Finally, the sharing economy is a reflection of the impermanence of many urban dwellers’ lives. We tend to travel more, move house more and lead more insecure existences, meaning we tend to want to acquire less stuff so that we may travel more lightly.
Since occasional renting is cheaper than outright owning, the consumer benefits from paying less money, and of course the renter pockets extra cash. But the big winner here is the environment, due to more efficient use of resources. Simply put, renting and sharing minimize waste. When unused items are suddenly utilized, it means less stuff gets thrown in the trash, and by extension, less stuff gets produced. In the words of ECrent, a start-up peer-to-peer sharing site that offers a bit of everything: Reduce, reuse, recycle…Rent!
Another benefit of a collaborative economy is its nurturing of the pre-industrial sense of community that was lost with the rise of the industrial-era economy, when people became detached from the products of their labour as well as from buyers of their products.
Theoretically, at its most fundamental, the sharing economy is just a way for people to share their stuff–albeit for a price. James Corbett covers this idea in an International Forecaster article. The technology facilitating peer-to-peer sharing has evolved to allow us to establish communities of our own choosing. Through everything from online dating sites, Airbnb, social media and other avenues, the Internet allows us to connect with like-minded people, who share interests and passions. It doesn’t matter whether they live in another city, another hemisphere or just around the corner.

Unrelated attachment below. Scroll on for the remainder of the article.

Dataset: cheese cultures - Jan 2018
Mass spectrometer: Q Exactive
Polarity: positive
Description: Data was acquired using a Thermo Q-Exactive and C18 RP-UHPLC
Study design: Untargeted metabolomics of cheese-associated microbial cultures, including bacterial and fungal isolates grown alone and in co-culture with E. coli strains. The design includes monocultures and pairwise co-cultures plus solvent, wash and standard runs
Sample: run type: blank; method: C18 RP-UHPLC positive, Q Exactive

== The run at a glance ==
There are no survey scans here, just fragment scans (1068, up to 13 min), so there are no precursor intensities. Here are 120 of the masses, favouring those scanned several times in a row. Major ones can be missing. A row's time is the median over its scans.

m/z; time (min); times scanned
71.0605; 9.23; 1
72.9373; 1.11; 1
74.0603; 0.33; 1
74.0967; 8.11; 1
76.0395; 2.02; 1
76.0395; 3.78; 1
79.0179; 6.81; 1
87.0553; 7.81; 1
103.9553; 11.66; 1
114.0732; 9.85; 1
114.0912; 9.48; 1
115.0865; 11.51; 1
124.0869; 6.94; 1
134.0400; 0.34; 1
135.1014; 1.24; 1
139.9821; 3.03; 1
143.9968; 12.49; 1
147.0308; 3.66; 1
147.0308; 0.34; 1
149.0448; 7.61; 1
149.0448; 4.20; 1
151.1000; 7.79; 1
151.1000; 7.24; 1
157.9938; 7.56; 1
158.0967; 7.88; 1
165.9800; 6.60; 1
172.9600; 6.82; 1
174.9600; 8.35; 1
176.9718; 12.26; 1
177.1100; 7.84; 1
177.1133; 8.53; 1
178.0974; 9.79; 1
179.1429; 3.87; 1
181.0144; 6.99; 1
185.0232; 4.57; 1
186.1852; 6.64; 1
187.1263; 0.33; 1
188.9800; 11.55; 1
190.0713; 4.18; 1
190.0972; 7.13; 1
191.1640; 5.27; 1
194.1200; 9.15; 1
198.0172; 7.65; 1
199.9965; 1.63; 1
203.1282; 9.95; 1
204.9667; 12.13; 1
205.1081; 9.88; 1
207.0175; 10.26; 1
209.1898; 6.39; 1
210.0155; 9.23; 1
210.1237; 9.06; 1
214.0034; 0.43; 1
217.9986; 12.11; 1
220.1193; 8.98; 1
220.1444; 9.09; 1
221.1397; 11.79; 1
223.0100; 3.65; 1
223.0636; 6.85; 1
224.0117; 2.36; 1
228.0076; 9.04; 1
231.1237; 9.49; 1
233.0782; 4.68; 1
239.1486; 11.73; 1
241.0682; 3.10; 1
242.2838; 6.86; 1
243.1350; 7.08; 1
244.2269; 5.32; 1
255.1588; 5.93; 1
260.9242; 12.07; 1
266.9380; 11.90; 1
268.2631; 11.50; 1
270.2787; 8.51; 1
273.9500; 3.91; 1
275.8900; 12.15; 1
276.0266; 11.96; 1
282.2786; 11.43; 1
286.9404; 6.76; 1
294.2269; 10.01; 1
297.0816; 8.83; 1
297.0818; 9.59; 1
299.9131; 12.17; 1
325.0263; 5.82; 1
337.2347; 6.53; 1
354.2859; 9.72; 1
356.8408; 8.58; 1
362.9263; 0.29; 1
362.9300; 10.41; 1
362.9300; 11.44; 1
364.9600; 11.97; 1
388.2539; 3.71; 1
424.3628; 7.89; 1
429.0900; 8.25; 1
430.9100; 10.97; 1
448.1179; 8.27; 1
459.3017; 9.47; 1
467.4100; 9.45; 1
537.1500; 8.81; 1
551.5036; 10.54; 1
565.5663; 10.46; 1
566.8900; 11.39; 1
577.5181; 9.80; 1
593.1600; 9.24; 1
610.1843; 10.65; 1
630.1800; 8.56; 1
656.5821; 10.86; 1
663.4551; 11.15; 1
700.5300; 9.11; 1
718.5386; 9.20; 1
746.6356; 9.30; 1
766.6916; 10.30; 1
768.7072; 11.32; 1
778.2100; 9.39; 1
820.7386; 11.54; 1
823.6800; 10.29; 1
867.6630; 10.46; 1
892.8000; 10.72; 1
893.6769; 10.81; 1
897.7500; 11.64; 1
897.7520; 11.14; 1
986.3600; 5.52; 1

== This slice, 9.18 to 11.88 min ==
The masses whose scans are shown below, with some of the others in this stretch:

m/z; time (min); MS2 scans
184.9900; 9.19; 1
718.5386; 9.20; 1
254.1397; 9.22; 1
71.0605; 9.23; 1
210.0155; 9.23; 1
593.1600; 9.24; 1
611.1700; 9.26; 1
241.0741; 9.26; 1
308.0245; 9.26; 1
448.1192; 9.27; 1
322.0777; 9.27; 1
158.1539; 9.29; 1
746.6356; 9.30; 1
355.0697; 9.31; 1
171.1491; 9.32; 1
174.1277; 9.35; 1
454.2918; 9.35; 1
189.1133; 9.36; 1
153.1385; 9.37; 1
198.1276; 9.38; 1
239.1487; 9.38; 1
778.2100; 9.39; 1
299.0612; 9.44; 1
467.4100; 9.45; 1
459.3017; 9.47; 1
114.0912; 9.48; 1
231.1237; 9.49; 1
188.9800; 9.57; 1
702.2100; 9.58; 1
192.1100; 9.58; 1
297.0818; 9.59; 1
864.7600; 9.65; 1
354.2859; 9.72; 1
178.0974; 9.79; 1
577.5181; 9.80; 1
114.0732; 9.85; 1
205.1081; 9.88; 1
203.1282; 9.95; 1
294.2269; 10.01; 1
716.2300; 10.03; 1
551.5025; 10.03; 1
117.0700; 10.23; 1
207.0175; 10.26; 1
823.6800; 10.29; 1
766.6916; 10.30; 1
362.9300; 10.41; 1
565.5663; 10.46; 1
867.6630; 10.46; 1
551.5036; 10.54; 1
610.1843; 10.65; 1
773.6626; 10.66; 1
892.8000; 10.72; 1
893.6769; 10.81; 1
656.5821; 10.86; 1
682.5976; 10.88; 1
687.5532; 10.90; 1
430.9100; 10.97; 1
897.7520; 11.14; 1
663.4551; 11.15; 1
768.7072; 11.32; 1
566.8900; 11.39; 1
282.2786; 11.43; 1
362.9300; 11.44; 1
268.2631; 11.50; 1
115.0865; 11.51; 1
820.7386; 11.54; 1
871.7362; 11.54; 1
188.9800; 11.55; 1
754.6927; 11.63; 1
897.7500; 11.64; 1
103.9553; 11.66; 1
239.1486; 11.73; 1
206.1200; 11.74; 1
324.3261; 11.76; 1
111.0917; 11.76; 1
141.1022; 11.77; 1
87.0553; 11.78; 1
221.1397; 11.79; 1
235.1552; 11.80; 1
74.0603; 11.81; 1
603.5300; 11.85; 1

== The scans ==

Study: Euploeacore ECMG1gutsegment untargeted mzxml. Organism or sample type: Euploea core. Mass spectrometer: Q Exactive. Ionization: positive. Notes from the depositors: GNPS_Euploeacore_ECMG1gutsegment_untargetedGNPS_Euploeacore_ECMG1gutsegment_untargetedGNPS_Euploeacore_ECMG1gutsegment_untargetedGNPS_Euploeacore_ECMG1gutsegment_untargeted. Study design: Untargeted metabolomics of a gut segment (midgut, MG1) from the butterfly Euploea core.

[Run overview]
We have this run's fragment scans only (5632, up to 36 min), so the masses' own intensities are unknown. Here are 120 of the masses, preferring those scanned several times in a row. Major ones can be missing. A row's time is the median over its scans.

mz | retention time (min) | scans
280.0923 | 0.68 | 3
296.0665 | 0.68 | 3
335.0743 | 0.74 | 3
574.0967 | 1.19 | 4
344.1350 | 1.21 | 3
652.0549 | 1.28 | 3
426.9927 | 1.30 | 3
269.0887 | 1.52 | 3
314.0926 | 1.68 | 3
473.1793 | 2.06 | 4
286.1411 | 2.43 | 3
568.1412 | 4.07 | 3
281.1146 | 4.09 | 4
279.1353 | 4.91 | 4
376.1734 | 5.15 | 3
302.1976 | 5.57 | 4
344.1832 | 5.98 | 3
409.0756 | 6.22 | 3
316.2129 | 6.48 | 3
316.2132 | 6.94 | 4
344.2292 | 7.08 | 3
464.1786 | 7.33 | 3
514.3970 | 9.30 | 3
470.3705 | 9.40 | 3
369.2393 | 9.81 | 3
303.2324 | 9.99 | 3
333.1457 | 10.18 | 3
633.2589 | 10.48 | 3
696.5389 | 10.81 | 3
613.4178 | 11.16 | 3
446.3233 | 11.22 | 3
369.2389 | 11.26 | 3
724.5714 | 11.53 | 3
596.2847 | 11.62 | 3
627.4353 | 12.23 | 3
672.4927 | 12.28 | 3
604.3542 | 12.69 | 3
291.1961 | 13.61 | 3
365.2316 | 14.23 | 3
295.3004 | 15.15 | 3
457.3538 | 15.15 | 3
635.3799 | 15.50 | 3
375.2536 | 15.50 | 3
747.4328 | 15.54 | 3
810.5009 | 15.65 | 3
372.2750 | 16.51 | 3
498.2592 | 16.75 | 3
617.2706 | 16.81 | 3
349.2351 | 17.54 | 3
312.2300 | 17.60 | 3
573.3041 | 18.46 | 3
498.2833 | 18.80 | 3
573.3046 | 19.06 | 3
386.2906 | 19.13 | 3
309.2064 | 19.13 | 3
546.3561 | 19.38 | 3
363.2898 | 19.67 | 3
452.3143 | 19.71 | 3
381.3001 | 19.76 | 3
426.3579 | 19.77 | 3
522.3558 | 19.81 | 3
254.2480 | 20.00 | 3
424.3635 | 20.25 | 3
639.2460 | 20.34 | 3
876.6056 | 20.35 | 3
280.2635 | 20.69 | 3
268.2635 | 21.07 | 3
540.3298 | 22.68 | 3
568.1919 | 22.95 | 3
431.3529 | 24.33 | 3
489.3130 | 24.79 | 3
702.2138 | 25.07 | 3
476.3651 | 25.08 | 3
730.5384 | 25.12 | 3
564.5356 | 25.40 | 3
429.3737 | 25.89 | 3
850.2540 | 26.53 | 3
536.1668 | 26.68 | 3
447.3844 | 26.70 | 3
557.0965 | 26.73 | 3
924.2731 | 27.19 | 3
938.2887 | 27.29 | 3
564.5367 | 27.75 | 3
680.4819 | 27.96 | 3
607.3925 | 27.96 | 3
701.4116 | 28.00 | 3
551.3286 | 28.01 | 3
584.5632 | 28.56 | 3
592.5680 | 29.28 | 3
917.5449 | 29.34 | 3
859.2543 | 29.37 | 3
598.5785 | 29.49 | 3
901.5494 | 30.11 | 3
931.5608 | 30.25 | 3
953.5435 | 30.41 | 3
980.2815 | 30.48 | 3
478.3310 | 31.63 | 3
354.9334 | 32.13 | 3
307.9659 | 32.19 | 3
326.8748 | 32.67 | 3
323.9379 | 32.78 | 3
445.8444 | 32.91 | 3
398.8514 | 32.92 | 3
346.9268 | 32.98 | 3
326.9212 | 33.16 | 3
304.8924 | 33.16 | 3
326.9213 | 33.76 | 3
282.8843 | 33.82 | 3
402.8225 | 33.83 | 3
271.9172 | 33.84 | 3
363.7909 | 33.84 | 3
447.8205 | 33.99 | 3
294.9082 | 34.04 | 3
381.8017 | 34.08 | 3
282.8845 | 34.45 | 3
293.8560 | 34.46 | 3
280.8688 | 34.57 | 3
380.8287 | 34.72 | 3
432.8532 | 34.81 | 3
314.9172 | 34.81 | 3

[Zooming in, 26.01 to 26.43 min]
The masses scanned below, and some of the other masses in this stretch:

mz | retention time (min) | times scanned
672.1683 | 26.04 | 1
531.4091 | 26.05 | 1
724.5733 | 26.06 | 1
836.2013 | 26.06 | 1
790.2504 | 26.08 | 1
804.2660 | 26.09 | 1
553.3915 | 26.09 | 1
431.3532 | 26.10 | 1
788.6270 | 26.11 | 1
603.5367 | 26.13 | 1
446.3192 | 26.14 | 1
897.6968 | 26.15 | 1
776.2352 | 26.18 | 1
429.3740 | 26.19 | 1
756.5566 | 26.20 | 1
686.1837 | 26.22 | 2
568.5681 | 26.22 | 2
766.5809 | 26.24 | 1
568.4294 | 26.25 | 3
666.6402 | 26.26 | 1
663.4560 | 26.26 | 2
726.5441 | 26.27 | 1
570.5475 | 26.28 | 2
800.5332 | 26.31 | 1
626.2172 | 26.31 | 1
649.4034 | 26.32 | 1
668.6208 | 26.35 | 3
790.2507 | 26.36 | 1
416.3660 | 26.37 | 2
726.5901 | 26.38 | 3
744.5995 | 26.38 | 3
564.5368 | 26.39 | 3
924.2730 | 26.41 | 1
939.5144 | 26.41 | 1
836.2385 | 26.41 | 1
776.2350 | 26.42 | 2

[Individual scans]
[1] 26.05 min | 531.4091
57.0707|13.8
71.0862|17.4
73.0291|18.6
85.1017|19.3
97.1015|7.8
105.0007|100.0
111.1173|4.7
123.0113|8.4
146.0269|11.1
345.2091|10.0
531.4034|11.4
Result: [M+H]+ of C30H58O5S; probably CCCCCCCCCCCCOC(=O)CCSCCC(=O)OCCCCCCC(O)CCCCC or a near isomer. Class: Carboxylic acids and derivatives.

This is what Corbett meant about society’s fundamental transformation, but another element of this is a DIY vibe. Thanks to the internet, just about anybody can start a peer to peer service. You don’t need to have any inventory or warehouses, just some good software. It’s a new approach to business that large corporations have struggled to keep up with – and they’re feeling the heat.
Fashion Sharing: A Case Study
Despite the rise of fashion swishing and swapping sites, the collaborative economy has been slower to catch on in retail than in the service industry. A 2015 PricewaterhouseCoopers report suggests that while six percent of the US population have engaged in a hospitality-sharing transaction and eight percent in transport-sharing, only two percent have participated in retail-related sharing. Fashion industry chief executives–such as Trisha Gregory of Armarium and Jennifer Hyman of Rent the Runway–are betting with their own companies that fashion-sharing will take off.
The same principle applies to clothing as to other peer economy commodities. Most of our fashion sits unused at any one time, some of it worn only once or twice before going out of style, despite how much it may have cost. According to online thrift store ThredUp, over $8 billion worth of clothing sits unused in US closets. Why not rent it out, extend its value? The advantages are obvious: consumers spend less to rent than to buy (usually about ten to twenty percent of the retail value), allowing them to keep up with trends and wear expensive brands they normally can’t afford; clothing owners earn income from an outfit that otherwise just sits around wasting value; and less stuff needs to be manufactured and therefore eventually thrown in the garbage.